Counted cross stitch has few rules. The main one is to enjoy yourself. You may follow or ignore any of the tips listed in this FAQ and still be a "real" cross stitcher.
Generally, people first learn to do counted cross stitch on Aida and learn to stitch on linen or other evenweaves as they become more experienced. Judging by comments in this newsgroup, most stitchers who know how to work on linen prefer it to Aida. As always though, this is a matter of personal choice. Some very experienced stitchers prefer Aida.
An evenweave is any fabric which has the same number of threads per inch in both the vertical and horizontal directions. The individual threads might not all be the same thickness--you can see this in linen--but the number of threads is the same.
First, the traditional rule--stitch on Aida using a hoop and stitch on linen "in the hand". In actual practice, people do whatever works best for them. See section "6. Hoop or Hand?" for a discussion of the "in-the-hand vs. in-a-hoop" debate. See section "30.2 Hoops, Scroll Bars and Such" for more information on the equipment itself.
Most evenweaves aren't as stiff as most Aida. This can be a plus or minus, depending on your own preferences. The difference in stiffness isn't usually a factor if the fabric is worked in a hoop or in scroll bars.
Aida is worked with one X per square, while linen and other evenweaves are generally worked over two threads. This means that a 28 count (28 threads per inch) linen produces the same size picture as a 14 count (14 squares per inch) Aida. See section "18. Stitching On Linens and Other Evenweaves" for a more detailed explanation of stitching "over two."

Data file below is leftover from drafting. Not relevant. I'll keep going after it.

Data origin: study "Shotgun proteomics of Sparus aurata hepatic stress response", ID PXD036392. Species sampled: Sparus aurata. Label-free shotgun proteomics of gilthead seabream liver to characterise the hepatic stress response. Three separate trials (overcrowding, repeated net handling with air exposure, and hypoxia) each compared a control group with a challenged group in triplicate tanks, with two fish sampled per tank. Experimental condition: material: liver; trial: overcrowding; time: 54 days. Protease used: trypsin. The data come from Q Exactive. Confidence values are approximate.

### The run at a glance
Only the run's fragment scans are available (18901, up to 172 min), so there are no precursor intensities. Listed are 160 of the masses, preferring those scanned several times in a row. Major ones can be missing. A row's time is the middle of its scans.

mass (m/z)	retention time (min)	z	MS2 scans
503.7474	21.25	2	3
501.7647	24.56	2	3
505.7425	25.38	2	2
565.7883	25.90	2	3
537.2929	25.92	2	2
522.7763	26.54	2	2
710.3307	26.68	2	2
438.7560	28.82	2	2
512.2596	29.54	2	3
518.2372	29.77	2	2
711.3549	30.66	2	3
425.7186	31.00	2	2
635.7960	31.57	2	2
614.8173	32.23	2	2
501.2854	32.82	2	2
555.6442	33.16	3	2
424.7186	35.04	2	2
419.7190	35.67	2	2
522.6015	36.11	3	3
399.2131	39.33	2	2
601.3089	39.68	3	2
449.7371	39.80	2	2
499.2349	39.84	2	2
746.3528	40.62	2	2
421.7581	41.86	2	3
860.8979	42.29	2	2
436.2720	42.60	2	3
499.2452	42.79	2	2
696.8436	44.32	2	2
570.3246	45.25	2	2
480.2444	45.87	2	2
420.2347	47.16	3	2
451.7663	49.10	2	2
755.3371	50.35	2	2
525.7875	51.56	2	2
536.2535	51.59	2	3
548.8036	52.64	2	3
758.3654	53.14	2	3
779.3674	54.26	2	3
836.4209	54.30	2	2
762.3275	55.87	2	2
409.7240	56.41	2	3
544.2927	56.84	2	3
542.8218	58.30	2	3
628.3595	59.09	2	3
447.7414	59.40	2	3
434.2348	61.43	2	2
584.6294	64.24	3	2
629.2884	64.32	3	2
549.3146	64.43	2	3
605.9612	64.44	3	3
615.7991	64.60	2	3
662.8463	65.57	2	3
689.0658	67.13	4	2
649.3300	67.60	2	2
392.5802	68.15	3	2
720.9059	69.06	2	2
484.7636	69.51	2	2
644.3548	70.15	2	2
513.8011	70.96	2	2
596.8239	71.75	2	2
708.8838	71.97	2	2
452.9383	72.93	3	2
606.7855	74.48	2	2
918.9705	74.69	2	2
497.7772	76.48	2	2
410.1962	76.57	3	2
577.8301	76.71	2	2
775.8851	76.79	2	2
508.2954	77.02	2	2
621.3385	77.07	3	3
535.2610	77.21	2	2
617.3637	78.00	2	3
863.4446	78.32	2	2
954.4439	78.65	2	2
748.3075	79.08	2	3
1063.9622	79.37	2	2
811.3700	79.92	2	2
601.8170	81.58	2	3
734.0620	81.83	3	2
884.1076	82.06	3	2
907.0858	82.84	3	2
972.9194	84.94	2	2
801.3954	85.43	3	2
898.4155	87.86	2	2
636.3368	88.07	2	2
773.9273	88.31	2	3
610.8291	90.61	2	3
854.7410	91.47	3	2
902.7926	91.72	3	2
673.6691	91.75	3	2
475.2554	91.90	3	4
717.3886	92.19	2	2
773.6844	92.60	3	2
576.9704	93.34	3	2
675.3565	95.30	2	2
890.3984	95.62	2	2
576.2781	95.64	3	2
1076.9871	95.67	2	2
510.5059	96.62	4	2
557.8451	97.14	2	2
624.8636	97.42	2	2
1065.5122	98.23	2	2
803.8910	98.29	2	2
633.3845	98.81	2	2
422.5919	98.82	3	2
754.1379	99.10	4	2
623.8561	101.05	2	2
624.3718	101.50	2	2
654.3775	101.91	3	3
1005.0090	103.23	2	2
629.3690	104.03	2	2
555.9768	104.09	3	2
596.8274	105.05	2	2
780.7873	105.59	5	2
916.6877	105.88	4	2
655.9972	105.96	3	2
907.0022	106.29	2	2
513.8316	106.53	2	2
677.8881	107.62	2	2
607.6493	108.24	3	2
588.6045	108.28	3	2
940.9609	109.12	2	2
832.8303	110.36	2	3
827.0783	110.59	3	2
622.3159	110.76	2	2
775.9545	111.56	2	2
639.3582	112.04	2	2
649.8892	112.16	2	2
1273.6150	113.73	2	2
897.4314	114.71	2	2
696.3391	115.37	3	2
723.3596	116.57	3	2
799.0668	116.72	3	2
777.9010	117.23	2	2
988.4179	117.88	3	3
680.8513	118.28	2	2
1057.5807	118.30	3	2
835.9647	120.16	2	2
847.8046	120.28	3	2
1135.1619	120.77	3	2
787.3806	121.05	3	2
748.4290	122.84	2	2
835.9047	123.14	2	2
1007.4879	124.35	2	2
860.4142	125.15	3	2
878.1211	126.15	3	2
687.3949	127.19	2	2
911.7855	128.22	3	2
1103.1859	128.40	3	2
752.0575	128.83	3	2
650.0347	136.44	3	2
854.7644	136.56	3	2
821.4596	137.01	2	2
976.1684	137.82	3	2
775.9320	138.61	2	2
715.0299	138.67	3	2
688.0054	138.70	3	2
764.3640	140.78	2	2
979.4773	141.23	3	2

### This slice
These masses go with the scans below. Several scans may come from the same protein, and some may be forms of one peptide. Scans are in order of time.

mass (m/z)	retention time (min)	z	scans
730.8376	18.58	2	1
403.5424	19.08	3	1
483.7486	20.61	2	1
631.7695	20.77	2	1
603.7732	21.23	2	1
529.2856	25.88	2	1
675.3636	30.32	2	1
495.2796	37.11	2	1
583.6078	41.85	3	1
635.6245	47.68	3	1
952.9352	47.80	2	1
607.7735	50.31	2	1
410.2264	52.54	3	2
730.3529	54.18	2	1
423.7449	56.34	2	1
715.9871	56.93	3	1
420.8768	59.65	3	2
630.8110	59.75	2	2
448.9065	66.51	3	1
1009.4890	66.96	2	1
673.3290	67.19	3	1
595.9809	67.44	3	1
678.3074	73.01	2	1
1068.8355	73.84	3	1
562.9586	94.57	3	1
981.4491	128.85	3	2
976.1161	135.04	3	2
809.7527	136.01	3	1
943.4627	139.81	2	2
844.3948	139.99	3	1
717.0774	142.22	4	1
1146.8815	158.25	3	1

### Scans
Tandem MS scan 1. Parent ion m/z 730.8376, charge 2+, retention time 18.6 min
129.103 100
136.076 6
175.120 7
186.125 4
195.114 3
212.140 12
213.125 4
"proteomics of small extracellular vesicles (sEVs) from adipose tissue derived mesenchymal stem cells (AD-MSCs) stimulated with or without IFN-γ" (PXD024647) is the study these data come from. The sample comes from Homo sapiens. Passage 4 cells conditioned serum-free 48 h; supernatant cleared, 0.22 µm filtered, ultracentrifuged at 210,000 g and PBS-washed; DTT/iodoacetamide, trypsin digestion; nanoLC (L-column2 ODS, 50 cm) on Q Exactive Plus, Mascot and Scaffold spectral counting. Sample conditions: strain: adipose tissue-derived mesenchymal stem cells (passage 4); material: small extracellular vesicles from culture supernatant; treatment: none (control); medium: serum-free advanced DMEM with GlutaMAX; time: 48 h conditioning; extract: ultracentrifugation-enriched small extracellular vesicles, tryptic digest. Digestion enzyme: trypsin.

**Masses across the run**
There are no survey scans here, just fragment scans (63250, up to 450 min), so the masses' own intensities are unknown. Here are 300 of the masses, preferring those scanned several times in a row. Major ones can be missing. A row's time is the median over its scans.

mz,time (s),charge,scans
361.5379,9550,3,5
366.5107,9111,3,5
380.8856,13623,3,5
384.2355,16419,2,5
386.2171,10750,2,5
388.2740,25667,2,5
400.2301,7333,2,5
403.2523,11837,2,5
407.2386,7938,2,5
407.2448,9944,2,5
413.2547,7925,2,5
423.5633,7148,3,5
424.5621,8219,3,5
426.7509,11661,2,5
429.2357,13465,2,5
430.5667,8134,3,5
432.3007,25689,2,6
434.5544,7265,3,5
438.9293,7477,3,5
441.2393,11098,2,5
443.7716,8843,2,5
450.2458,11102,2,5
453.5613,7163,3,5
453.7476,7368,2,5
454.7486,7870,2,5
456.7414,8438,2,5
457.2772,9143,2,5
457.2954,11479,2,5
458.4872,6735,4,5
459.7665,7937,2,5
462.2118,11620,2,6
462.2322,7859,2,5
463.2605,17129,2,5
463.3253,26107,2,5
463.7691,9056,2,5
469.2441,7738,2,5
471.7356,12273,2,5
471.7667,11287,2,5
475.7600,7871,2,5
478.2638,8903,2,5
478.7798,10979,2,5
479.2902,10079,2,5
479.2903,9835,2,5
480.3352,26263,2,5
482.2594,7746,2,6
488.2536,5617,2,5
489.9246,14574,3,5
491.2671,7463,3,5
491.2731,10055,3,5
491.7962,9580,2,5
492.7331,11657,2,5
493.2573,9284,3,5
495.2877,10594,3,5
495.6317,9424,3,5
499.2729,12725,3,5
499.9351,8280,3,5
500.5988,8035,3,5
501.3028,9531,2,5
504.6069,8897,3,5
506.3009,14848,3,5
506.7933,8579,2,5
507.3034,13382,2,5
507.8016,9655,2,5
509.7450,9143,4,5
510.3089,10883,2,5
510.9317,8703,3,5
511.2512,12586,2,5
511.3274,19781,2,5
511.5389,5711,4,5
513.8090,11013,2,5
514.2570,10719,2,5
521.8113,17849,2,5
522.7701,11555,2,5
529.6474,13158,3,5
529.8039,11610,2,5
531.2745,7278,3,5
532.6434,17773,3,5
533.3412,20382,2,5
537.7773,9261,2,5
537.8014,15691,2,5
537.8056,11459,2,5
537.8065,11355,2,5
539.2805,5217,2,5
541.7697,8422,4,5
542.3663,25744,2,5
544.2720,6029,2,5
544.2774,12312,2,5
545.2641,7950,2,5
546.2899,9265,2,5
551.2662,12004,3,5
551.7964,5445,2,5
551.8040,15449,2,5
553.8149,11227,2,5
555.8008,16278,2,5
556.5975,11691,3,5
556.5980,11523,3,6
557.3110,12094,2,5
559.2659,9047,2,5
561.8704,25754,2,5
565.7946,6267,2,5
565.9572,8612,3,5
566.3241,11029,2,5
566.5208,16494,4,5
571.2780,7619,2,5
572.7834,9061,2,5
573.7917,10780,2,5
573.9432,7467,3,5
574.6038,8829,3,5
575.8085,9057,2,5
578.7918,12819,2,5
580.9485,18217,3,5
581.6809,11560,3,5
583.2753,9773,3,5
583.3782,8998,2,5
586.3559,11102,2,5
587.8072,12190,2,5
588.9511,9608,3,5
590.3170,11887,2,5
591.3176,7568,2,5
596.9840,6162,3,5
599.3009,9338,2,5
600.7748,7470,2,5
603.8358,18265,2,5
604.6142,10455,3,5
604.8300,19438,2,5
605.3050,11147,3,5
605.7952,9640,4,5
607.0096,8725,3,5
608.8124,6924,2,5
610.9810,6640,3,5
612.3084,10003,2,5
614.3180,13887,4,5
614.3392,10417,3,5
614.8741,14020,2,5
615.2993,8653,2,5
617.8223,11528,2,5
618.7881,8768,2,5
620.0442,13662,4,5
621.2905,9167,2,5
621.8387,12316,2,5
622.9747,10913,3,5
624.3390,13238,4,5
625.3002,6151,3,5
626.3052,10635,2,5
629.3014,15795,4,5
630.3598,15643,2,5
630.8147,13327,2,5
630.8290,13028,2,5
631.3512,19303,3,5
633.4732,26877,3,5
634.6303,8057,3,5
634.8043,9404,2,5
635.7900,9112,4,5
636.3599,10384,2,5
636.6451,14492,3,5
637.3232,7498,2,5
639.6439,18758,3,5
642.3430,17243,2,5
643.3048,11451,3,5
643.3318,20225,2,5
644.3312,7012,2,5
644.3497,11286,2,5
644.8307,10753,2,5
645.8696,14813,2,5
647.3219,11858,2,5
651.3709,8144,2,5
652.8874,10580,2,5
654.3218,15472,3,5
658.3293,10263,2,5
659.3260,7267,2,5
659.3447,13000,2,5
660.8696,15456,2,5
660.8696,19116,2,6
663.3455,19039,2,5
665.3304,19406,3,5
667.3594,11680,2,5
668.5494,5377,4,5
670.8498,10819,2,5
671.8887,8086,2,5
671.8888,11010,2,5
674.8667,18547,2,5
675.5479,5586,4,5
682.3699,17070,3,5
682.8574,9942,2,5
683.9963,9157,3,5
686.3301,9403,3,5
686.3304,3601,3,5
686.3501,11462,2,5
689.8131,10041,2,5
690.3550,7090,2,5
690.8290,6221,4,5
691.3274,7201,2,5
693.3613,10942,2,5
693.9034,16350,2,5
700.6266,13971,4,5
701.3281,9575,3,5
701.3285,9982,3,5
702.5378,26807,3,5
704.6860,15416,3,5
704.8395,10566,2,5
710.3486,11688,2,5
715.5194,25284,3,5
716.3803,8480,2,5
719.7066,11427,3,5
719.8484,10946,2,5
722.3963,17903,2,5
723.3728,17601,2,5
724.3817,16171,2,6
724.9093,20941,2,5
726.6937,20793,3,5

Fractional stitches (1/4 stitches and 3/4 stitches ) can be much easier to do on an evenweave material. On Aida,the needle needs to punch through the middle of the little square in order to complete the stitch. This can made somewhat easier by using a small sized needle (#26 or #28). No "punching through" is needed on an evenweave, as the needle simply goes between the two threads. See section "12. Fractional Stitches" for a more detailed explanation of fractional stitches.
Some people find it easier to see the holes on linen and other evenweaves, others find the Aida easier.
The look of the cloth in the background is also important when selecting a fabric. Both texture and colour should be considered.
Aida is generally less expensive. Whatever fabric you choose to work on, always buy the best quality you can afford. The amount of time invested in a project can be quite large and is far more valuable than a small savings up front.
Also make sure to know the fibre content and if the fabric requires any special care. For information on fibber content see the "Needlework FAQ: Fabric".
Source : www.mismatch.co.uk